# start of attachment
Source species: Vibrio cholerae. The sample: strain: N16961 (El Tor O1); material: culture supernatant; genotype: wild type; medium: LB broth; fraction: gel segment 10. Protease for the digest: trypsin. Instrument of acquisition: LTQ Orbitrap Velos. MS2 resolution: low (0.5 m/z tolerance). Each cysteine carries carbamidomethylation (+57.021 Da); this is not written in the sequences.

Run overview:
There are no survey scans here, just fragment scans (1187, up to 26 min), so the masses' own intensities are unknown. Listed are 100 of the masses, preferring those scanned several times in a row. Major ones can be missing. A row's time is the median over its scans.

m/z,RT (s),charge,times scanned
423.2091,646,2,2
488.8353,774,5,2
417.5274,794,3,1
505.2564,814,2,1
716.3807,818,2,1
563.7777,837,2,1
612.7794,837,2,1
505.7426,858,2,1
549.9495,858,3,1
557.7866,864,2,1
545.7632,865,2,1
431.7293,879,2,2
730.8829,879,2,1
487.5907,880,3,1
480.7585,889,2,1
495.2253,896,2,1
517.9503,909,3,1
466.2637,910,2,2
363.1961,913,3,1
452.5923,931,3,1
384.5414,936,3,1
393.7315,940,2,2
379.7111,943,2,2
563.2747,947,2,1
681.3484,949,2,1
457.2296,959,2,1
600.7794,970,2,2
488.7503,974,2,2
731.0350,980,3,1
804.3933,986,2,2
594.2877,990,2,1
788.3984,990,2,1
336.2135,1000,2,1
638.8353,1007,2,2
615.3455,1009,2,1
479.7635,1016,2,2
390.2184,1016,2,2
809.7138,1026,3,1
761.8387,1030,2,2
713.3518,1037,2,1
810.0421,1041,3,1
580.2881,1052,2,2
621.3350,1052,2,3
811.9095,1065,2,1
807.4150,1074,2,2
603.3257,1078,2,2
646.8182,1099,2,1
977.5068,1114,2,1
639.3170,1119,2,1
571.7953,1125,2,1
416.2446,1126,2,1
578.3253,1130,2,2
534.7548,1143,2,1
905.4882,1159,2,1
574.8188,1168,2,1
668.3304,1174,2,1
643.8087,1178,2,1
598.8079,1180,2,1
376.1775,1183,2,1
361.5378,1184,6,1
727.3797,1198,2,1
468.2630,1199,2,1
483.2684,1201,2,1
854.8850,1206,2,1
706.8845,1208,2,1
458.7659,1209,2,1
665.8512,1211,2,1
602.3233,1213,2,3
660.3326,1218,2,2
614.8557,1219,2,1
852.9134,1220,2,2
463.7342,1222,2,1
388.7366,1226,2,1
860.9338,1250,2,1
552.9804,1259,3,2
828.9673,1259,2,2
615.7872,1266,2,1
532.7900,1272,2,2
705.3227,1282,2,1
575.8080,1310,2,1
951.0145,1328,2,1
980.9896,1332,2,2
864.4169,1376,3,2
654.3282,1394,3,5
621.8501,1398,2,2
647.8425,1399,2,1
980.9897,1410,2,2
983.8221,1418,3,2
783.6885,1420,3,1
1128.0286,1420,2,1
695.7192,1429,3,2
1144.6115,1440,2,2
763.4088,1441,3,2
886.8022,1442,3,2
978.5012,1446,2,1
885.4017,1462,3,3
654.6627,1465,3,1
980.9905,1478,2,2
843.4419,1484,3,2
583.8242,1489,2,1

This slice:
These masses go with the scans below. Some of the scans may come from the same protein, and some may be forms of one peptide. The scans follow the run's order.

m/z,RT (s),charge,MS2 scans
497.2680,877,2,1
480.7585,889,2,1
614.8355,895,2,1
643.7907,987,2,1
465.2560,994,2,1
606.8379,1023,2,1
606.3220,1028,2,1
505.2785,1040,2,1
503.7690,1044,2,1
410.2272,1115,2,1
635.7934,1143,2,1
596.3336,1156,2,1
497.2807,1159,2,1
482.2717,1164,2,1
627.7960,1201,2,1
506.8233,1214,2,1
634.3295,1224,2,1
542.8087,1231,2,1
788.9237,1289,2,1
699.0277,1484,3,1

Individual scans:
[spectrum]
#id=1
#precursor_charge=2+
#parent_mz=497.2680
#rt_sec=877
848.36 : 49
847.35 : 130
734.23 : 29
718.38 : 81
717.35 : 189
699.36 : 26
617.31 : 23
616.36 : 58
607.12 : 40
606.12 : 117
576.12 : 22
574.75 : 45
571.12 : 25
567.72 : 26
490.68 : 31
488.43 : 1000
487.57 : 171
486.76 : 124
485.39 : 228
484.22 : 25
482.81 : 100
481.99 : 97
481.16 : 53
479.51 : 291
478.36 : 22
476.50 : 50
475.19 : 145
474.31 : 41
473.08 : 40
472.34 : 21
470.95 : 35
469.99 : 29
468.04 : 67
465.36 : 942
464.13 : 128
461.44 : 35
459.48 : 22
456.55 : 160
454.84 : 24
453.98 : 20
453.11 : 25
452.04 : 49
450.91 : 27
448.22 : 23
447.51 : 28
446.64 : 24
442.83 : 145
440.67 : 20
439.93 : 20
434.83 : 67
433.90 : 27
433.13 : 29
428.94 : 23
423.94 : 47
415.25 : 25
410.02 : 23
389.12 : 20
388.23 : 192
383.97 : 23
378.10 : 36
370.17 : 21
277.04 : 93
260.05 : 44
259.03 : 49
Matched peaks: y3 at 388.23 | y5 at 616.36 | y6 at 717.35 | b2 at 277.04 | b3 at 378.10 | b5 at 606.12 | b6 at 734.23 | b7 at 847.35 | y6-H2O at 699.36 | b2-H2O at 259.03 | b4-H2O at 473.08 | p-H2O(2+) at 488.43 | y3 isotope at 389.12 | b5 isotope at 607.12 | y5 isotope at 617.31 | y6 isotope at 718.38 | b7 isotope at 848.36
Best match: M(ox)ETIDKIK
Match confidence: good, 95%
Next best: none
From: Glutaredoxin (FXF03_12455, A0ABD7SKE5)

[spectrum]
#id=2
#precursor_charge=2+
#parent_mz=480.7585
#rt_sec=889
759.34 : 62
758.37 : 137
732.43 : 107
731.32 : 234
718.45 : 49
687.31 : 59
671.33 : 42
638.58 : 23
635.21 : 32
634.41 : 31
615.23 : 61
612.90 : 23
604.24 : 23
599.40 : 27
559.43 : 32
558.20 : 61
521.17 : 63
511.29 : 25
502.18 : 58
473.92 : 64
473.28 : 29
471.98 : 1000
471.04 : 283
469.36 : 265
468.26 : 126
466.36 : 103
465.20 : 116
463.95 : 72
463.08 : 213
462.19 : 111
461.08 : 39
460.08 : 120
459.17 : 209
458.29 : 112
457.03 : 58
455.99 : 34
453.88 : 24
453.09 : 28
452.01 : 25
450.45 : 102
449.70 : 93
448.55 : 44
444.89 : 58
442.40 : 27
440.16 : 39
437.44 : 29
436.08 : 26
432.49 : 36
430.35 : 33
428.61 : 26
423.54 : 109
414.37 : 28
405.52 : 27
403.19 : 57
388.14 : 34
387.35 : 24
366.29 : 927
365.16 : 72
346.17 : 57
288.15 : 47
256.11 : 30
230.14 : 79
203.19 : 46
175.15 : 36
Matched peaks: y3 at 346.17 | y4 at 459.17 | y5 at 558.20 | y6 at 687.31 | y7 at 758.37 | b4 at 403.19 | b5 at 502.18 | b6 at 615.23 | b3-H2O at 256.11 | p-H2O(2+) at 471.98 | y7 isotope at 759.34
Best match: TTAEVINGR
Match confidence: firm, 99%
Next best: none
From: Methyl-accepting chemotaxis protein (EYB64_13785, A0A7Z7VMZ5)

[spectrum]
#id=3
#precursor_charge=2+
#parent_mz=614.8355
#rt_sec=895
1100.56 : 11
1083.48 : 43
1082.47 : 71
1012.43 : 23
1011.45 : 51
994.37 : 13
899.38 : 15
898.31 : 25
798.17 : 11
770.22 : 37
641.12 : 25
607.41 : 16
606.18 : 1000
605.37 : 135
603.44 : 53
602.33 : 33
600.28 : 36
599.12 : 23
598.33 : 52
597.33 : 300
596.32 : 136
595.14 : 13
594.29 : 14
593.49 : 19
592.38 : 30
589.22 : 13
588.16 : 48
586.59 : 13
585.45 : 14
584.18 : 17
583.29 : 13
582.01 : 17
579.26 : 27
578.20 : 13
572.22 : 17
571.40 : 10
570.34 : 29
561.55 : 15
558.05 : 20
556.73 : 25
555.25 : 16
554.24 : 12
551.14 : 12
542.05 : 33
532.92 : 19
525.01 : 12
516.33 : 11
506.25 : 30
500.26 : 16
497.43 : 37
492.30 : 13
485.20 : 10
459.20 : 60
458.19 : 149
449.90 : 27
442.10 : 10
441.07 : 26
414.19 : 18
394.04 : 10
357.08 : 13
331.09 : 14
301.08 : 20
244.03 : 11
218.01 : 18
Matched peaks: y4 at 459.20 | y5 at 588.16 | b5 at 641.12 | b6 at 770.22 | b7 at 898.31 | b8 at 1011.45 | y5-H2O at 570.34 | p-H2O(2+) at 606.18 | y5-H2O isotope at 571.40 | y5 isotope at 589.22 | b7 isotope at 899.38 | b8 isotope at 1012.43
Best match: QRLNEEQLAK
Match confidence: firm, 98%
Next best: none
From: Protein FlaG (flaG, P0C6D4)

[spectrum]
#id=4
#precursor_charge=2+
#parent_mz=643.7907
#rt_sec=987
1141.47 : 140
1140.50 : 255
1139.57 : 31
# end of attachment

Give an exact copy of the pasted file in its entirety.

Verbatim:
Source species: Vibrio cholerae. The sample: strain: N16961 (El Tor O1); material: culture supernatant; genotype: wild type; medium: LB broth; fraction: gel segment 10. Protease for the digest: trypsin. Instrument of acquisition: LTQ Orbitrap Velos. MS2 resolution: low (0.5 m/z tolerance). Each cysteine carries carbamidomethylation (+57.021 Da); this is not written in the sequences.

Run overview:
There are no survey scans here, just fragment scans (1187, up to 26 min), so the masses' own intensities are unknown. Listed are 100 of the masses, preferring those scanned several times in a row. Major ones can be missing. A row's time is the median over its scans.

m/z,RT (s),charge,times scanned
423.2091,646,2,2
488.8353,774,5,2
417.5274,794,3,1
505.2564,814,2,1
716.3807,818,2,1
563.7777,837,2,1
612.7794,837,2,1
505.7426,858,2,1
549.9495,858,3,1
557.7866,864,2,1
545.7632,865,2,1
431.7293,879,2,2
730.8829,879,2,1
487.5907,880,3,1
480.7585,889,2,1
495.2253,896,2,1
517.9503,909,3,1
466.2637,910,2,2
363.1961,913,3,1
452.5923,931,3,1
384.5414,936,3,1
393.7315,940,2,2
379.7111,943,2,2
563.2747,947,2,1
681.3484,949,2,1
457.2296,959,2,1
600.7794,970,2,2
488.7503,974,2,2
731.0350,980,3,1
804.3933,986,2,2
594.2877,990,2,1
788.3984,990,2,1
336.2135,1000,2,1
638.8353,1007,2,2
615.3455,1009,2,1
479.7635,1016,2,2
390.2184,1016,2,2
809.7138,1026,3,1
761.8387,1030,2,2
713.3518,1037,2,1
810.0421,1041,3,1
580.2881,1052,2,2
621.3350,1052,2,3
811.9095,1065,2,1
807.4150,1074,2,2
603.3257,1078,2,2
646.8182,1099,2,1
977.5068,1114,2,1
639.3170,1119,2,1
571.7953,1125,2,1
416.2446,1126,2,1
578.3253,1130,2,2
534.7548,1143,2,1
905.4882,1159,2,1
574.8188,1168,2,1
668.3304,1174,2,1
643.8087,1178,2,1
598.8079,1180,2,1
376.1775,1183,2,1
361.5378,1184,6,1
727.3797,1198,2,1
468.2630,1199,2,1
483.2684,1201,2,1
854.8850,1206,2,1
706.8845,1208,2,1
458.7659,1209,2,1
665.8512,1211,2,1
602.3233,1213,2,3
660.3326,1218,2,2
614.8557,1219,2,1
852.9134,1220,2,2
463.7342,1222,2,1
388.7366,1226,2,1
860.9338,1250,2,1
552.9804,1259,3,2
828.9673,1259,2,2
615.7872,1266,2,1
532.7900,1272,2,2
705.3227,1282,2,1
575.8080,1310,2,1
951.0145,1328,2,1
980.9896,1332,2,2
864.4169,1376,3,2
654.3282,1394,3,5
621.8501,1398,2,2
647.8425,1399,2,1
980.9897,1410,2,2
983.8221,1418,3,2
783.6885,1420,3,1
1128.0286,1420,2,1
695.7192,1429,3,2
1144.6115,1440,2,2
763.4088,1441,3,2
886.8022,1442,3,2
978.5012,1446,2,1
885.4017,1462,3,3
654.6627,1465,3,1
980.9905,1478,2,2
843.4419,1484,3,2
583.8242,1489,2,1

This slice:
These masses go with the scans below. Some of the scans may come from the same protein, and some may be forms of one peptide. The scans follow the run's order.

m/z,RT (s),charge,MS2 scans
497.2680,877,2,1
480.7585,889,2,1
614.8355,895,2,1
643.7907,987,2,1
465.2560,994,2,1
606.8379,1023,2,1
606.3220,1028,2,1
505.2785,1040,2,1
503.7690,1044,2,1
410.2272,1115,2,1
635.7934,1143,2,1
596.3336,1156,2,1
497.2807,1159,2,1
482.2717,1164,2,1
627.7960,1201,2,1
506.8233,1214,2,1
634.3295,1224,2,1
542.8087,1231,2,1
788.9237,1289,2,1
699.0277,1484,3,1

Individual scans:
[spectrum]
#id=1
#precursor_charge=2+
#parent_mz=497.2680
#rt_sec=877
848.36 : 49
847.35 : 130
734.23 : 29
718.38 : 81
717.35 : 189
699.36 : 26
617.31 : 23
616.36 : 58
607.12 : 40
606.12 : 117
576.12 : 22
574.75 : 45
571.12 : 25
567.72 : 26
490.68 : 31
488.43 : 1000
487.57 : 171
486.76 : 124
485.39 : 228
484.22 : 25
482.81 : 100
481.99 : 97
481.16 : 53
479.51 : 291
478.36 : 22
476.50 : 50
475.19 : 145
474.31 : 41
473.08 : 40
472.34 : 21
470.95 : 35
469.99 : 29
468.04 : 67
465.36 : 942
464.13 : 128
461.44 : 35
459.48 : 22
456.55 : 160
454.84 : 24
453.98 : 20
453.11 : 25
452.04 : 49
450.91 : 27
448.22 : 23
447.51 : 28
446.64 : 24
442.83 : 145
440.67 : 20
439.93 : 20
434.83 : 67
433.90 : 27
433.13 : 29
428.94 : 23
423.94 : 47
415.25 : 25
410.02 : 23
389.12 : 20
388.23 : 192
383.97 : 23
378.10 : 36
370.17 : 21
277.04 : 93
260.05 : 44
259.03 : 49
Matched peaks: y3 at 388.23 | y5 at 616.36 | y6 at 717.35 | b2 at 277.04 | b3 at 378.10 | b5 at 606.12 | b6 at 734.23 | b7 at 847.35 | y6-H2O at 699.36 | b2-H2O at 259.03 | b4-H2O at 473.08 | p-H2O(2+) at 488.43 | y3 isotope at 389.12 | b5 isotope at 607.12 | y5 isotope at 617.31 | y6 isotope at 718.38 | b7 isotope at 848.36
Best match: M(ox)ETIDKIK
Match confidence: good, 95%
Next best: none
From: Glutaredoxin (FXF03_12455, A0ABD7SKE5)

[spectrum]
#id=2
#precursor_charge=2+
#parent_mz=480.7585
#rt_sec=889
759.34 : 62
758.37 : 137
732.43 : 107
731.32 : 234
718.45 : 49
687.31 : 59
671.33 : 42
638.58 : 23
635.21 : 32
634.41 : 31
615.23 : 61
612.90 : 23
604.24 : 23
599.40 : 27
559.43 : 32
558.20 : 61
521.17 : 63
511.29 : 25
502.18 : 58
473.92 : 64
473.28 : 29
471.98 : 1000
471.04 : 283
469.36 : 265
468.26 : 126
466.36 : 103
465.20 : 116
463.95 : 72
463.08 : 213
462.19 : 111
461.08 : 39
460.08 : 120
459.17 : 209
458.29 : 112
457.03 : 58
455.99 : 34
453.88 : 24
453.09 : 28
452.01 : 25
450.45 : 102
449.70 : 93
448.55 : 44
444.89 : 58
442.40 : 27
440.16 : 39
437.44 : 29
436.08 : 26
432.49 : 36
430.35 : 33
428.61 : 26
423.54 : 109
414.37 : 28
405.52 : 27
403.19 : 57
388.14 : 34
387.35 : 24
366.29 : 927
365.16 : 72
346.17 : 57
288.15 : 47
256.11 : 30
230.14 : 79
203.19 : 46
175.15 : 36
Matched peaks: y3 at 346.17 | y4 at 459.17 | y5 at 558.20 | y6 at 687.31 | y7 at 758.37 | b4 at 403.19 | b5 at 502.18 | b6 at 615.23 | b3-H2O at 256.11 | p-H2O(2+) at 471.98 | y7 isotope at 759.34
Best match: TTAEVINGR
Match confidence: firm, 99%
Next best: none
From: Methyl-accepting chemotaxis protein (EYB64_13785, A0A7Z7VMZ5)

[spectrum]
#id=3
#precursor_charge=2+
#parent_mz=614.8355
#rt_sec=895
1100.56 : 11
1083.48 : 43
1082.47 : 71
1012.43 : 23
1011.45 : 51
994.37 : 13
899.38 : 15
898.31 : 25
798.17 : 11
770.22 : 37
641.12 : 25
607.41 : 16
606.18 : 1000
605.37 : 135
603.44 : 53
602.33 : 33
600.28 : 36
599.12 : 23
598.33 : 52
597.33 : 300
596.32 : 136
595.14 : 13
594.29 : 14
593.49 : 19
592.38 : 30
589.22 : 13
588.16 : 48
586.59 : 13
585.45 : 14
584.18 : 17
583.29 : 13
582.01 : 17
579.26 : 27
578.20 : 13
572.22 : 17
571.40 : 10
570.34 : 29
561.55 : 15
558.05 : 20
556.73 : 25
555.25 : 16
554.24 : 12
551.14 : 12
542.05 : 33
532.92 : 19
525.01 : 12
516.33 : 11
506.25 : 30
500.26 : 16
497.43 : 37
492.30 : 13
485.20 : 10
459.20 : 60
458.19 : 149
449.90 : 27
442.10 : 10
441.07 : 26
414.19 : 18
394.04 : 10
357.08 : 13
331.09 : 14
301.08 : 20
244.03 : 11
218.01 : 18
Matched peaks: y4 at 459.20 | y5 at 588.16 | b5 at 641.12 | b6 at 770.22 | b7 at 898.31 | b8 at 1011.45 | y5-H2O at 570.34 | p-H2O(2+) at 606.18 | y5-H2O isotope at 571.40 | y5 isotope at 589.22 | b7 isotope at 899.38 | b8 isotope at 1012.43
Best match: QRLNEEQLAK
Match confidence: firm, 98%
Next best: none
From: Protein FlaG (flaG, P0C6D4)

[spectrum]
#id=4
#precursor_charge=2+
#parent_mz=643.7907
#rt_sec=987
1141.47 : 140
1140.50 : 255
1139.57 : 31